Bicycle riders are usually the focus when police think of enforcing bicycle laws. We've all seen riders running red lights, riding on the sidewalk, or riding at night without lights and wanted them to be stopped and ticketed! However, many bicycle crashes are caused by the bad behavior of motorists, and drivers may not realize the impact of riding too close to a cyclist or speeding past a rider just to cut in front of them and make a right turn. Good law enforcement strategies will target both cyclist and motorist and will focus on behaviors that cause the greatest fear or danger.
What Role can Law Enforcement Play in Bicycle Safety?
Most crashes can be avoided if both bicyclists and motorists follow the rules of the road. Heightened awareness of these rules among law officers can lead to: enforcing of laws, modeling of good behaviors and recognizing and taking advantage of teachable moments with both bicycles and motorists. The ultimate goal is to prevent crashes and enhance traffic safety.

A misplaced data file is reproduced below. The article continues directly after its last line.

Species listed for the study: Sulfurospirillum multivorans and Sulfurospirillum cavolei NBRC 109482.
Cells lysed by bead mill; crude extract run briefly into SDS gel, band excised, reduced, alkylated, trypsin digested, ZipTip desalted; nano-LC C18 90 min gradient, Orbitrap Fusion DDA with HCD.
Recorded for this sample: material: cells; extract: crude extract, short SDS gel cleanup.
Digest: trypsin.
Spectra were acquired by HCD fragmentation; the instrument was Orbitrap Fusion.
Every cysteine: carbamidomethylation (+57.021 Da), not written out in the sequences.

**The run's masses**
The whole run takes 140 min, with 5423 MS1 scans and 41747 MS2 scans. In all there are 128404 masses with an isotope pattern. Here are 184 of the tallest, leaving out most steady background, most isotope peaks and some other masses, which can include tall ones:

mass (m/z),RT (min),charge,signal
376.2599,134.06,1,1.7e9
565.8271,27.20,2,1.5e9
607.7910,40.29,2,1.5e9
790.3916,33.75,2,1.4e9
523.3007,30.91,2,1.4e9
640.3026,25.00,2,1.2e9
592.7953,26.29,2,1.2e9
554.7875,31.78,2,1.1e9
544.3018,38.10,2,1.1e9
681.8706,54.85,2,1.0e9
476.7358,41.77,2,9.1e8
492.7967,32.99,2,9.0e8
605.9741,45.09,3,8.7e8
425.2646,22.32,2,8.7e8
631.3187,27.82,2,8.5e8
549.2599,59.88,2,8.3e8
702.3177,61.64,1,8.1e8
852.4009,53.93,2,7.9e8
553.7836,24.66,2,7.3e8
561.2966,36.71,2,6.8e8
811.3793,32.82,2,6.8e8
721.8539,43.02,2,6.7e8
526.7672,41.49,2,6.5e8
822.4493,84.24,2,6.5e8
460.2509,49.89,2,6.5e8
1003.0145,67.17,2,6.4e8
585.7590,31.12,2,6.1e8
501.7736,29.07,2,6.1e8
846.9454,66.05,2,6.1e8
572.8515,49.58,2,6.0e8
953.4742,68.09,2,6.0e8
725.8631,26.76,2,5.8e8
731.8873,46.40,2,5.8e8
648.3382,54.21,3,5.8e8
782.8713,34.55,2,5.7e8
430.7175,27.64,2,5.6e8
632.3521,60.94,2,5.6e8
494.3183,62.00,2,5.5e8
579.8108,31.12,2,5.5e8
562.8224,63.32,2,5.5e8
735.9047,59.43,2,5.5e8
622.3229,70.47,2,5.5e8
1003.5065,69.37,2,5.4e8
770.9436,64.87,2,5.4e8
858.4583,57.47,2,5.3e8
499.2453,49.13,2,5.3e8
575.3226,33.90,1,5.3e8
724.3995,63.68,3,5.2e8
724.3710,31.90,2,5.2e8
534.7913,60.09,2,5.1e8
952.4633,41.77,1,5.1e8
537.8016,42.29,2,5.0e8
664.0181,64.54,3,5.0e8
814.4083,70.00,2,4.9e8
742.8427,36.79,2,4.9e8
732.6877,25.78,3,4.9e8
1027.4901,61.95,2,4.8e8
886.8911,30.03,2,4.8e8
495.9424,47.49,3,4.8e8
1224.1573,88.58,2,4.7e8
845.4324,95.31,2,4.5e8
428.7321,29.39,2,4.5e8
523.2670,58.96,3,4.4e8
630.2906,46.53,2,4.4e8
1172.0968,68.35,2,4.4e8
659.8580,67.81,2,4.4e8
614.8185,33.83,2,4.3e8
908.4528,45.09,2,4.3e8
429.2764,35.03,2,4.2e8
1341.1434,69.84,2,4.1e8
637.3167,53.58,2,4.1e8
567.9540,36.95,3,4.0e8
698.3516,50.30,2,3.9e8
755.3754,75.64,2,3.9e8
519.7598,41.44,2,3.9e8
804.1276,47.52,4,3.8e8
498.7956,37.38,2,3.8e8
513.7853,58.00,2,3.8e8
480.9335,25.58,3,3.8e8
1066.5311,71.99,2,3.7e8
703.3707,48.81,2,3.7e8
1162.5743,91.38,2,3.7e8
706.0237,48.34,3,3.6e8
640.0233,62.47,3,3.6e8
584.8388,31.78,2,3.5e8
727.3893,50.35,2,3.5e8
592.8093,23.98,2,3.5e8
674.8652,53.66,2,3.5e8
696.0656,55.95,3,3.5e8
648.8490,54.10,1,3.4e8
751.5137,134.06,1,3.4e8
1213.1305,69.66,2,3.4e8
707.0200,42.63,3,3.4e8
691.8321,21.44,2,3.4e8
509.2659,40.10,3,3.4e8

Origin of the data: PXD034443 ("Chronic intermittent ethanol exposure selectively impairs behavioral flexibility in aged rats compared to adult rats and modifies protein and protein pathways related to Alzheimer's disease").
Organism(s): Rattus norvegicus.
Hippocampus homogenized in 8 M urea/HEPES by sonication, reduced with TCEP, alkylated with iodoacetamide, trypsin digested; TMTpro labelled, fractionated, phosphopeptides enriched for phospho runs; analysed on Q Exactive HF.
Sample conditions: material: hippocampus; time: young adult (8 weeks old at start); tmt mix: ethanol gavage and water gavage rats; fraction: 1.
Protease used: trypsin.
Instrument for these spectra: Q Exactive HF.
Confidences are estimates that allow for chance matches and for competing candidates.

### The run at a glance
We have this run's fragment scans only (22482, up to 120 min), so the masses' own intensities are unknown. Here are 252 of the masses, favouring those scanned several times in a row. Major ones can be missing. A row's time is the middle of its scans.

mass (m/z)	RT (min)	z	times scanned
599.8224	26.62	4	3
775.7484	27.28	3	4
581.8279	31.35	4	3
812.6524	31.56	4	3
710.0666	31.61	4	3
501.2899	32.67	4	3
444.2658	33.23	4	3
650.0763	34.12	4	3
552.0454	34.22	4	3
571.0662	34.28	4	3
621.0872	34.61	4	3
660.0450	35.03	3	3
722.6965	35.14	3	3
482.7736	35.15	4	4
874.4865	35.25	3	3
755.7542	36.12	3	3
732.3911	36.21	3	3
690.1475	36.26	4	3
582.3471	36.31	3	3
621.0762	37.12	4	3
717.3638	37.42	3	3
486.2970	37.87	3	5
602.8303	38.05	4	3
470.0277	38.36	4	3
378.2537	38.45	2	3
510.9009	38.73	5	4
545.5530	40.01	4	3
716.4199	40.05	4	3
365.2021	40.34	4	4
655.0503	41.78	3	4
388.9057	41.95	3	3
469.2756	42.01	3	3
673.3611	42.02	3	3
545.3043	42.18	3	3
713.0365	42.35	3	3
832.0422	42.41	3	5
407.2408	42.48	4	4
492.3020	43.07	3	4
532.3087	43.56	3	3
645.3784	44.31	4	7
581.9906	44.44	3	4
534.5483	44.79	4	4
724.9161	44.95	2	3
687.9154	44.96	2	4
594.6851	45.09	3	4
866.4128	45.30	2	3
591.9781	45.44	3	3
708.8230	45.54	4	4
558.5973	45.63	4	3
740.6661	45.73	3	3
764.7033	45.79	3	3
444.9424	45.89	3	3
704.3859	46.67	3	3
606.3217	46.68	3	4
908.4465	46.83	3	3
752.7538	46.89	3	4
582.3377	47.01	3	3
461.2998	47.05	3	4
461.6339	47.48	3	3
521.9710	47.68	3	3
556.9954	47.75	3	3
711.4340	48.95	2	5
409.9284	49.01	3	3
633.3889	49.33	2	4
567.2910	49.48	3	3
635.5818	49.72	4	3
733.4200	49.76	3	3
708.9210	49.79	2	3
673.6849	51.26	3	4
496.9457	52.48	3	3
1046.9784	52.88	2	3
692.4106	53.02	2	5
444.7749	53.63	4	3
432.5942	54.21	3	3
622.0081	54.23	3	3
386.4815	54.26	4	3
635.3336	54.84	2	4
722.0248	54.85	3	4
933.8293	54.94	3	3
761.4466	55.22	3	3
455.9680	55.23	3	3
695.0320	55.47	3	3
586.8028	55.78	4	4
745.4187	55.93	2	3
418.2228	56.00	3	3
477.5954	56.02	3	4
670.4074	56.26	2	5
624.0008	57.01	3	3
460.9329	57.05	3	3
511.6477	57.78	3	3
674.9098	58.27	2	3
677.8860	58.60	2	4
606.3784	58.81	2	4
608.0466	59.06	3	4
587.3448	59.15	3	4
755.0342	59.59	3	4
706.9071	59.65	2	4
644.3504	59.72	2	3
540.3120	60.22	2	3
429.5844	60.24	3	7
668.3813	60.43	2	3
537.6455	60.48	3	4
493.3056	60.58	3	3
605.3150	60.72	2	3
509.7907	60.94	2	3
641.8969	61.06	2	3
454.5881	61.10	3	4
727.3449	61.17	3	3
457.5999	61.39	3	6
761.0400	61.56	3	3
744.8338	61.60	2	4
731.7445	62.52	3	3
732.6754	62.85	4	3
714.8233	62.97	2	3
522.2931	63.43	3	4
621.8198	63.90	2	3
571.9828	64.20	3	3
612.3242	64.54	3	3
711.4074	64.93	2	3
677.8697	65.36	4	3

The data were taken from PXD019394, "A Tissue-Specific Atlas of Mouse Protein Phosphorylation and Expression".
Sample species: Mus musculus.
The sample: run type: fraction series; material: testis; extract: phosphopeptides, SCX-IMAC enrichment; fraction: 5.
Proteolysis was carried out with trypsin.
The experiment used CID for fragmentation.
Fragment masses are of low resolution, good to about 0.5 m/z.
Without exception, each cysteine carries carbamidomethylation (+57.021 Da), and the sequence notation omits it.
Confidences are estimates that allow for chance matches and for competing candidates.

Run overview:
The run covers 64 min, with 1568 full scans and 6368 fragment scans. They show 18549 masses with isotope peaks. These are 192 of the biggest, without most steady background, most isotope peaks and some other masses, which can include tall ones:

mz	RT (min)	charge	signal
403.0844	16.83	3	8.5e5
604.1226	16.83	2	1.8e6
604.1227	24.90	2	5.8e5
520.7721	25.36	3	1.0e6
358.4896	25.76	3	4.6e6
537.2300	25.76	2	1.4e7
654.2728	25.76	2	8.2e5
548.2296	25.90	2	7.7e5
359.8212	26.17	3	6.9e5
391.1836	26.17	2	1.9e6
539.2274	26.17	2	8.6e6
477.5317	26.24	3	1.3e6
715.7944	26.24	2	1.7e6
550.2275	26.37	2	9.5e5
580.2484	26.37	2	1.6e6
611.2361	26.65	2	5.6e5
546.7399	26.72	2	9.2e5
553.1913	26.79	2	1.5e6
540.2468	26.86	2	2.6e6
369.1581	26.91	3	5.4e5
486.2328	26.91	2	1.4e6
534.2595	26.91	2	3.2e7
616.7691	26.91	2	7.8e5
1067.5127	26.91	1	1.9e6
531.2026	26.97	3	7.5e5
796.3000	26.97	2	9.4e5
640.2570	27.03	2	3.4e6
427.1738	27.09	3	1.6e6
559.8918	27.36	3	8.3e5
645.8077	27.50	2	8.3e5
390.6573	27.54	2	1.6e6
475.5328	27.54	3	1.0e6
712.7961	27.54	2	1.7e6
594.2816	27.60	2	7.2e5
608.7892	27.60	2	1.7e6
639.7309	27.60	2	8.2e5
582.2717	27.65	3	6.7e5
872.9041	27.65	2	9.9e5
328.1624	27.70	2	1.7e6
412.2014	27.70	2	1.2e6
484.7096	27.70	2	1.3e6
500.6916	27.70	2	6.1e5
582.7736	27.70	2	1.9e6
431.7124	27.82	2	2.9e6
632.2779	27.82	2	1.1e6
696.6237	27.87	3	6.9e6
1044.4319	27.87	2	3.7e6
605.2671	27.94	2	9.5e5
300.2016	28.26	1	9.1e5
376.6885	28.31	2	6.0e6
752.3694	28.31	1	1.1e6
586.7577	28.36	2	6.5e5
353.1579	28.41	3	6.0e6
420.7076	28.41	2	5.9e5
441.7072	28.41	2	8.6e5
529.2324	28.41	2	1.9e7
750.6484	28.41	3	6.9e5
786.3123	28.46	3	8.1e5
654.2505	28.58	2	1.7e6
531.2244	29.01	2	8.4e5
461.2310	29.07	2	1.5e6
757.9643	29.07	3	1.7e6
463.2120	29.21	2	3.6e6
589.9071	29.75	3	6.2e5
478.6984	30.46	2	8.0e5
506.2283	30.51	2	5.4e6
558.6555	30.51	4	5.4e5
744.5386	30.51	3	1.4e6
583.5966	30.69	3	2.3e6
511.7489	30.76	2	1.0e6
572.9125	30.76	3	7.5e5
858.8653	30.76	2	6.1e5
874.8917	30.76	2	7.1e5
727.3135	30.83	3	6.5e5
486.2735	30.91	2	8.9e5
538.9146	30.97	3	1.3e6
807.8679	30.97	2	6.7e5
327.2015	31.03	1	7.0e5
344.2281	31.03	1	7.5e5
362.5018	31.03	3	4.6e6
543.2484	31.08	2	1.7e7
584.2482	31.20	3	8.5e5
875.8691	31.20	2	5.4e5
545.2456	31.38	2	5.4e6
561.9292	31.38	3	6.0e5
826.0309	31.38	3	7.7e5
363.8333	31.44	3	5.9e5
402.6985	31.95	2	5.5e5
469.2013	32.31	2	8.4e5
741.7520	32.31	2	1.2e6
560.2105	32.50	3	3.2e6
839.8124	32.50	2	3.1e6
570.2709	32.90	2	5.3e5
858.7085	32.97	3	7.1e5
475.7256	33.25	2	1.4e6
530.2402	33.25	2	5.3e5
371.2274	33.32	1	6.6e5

Bicycles are legal vehicles and, unless specifically prohibited, can be expected on all roadways. Law enforcement officers come in contact with bicyclists on a daily basis and are expected to be experts on bicycle safety.
Law enforcement officers are the only ones who can enforce laws, both for bicyclists and motorists.
Law enforcement officers are in a unique position to assist with and add credibility to community efforts to encourage bicycling and improve bicycle safety. However, most officers do not possess the bicycle safety knowledge or the community assessment skills necessary to do this job.
What is the Value of Law Enforcement Training?
Most officers have never received any bicycle specific training. How do police officers know which laws to enforce, both for bicyclists and motorists, to improve bicycle safety if they do not know about the leading causes of bicycle crashes?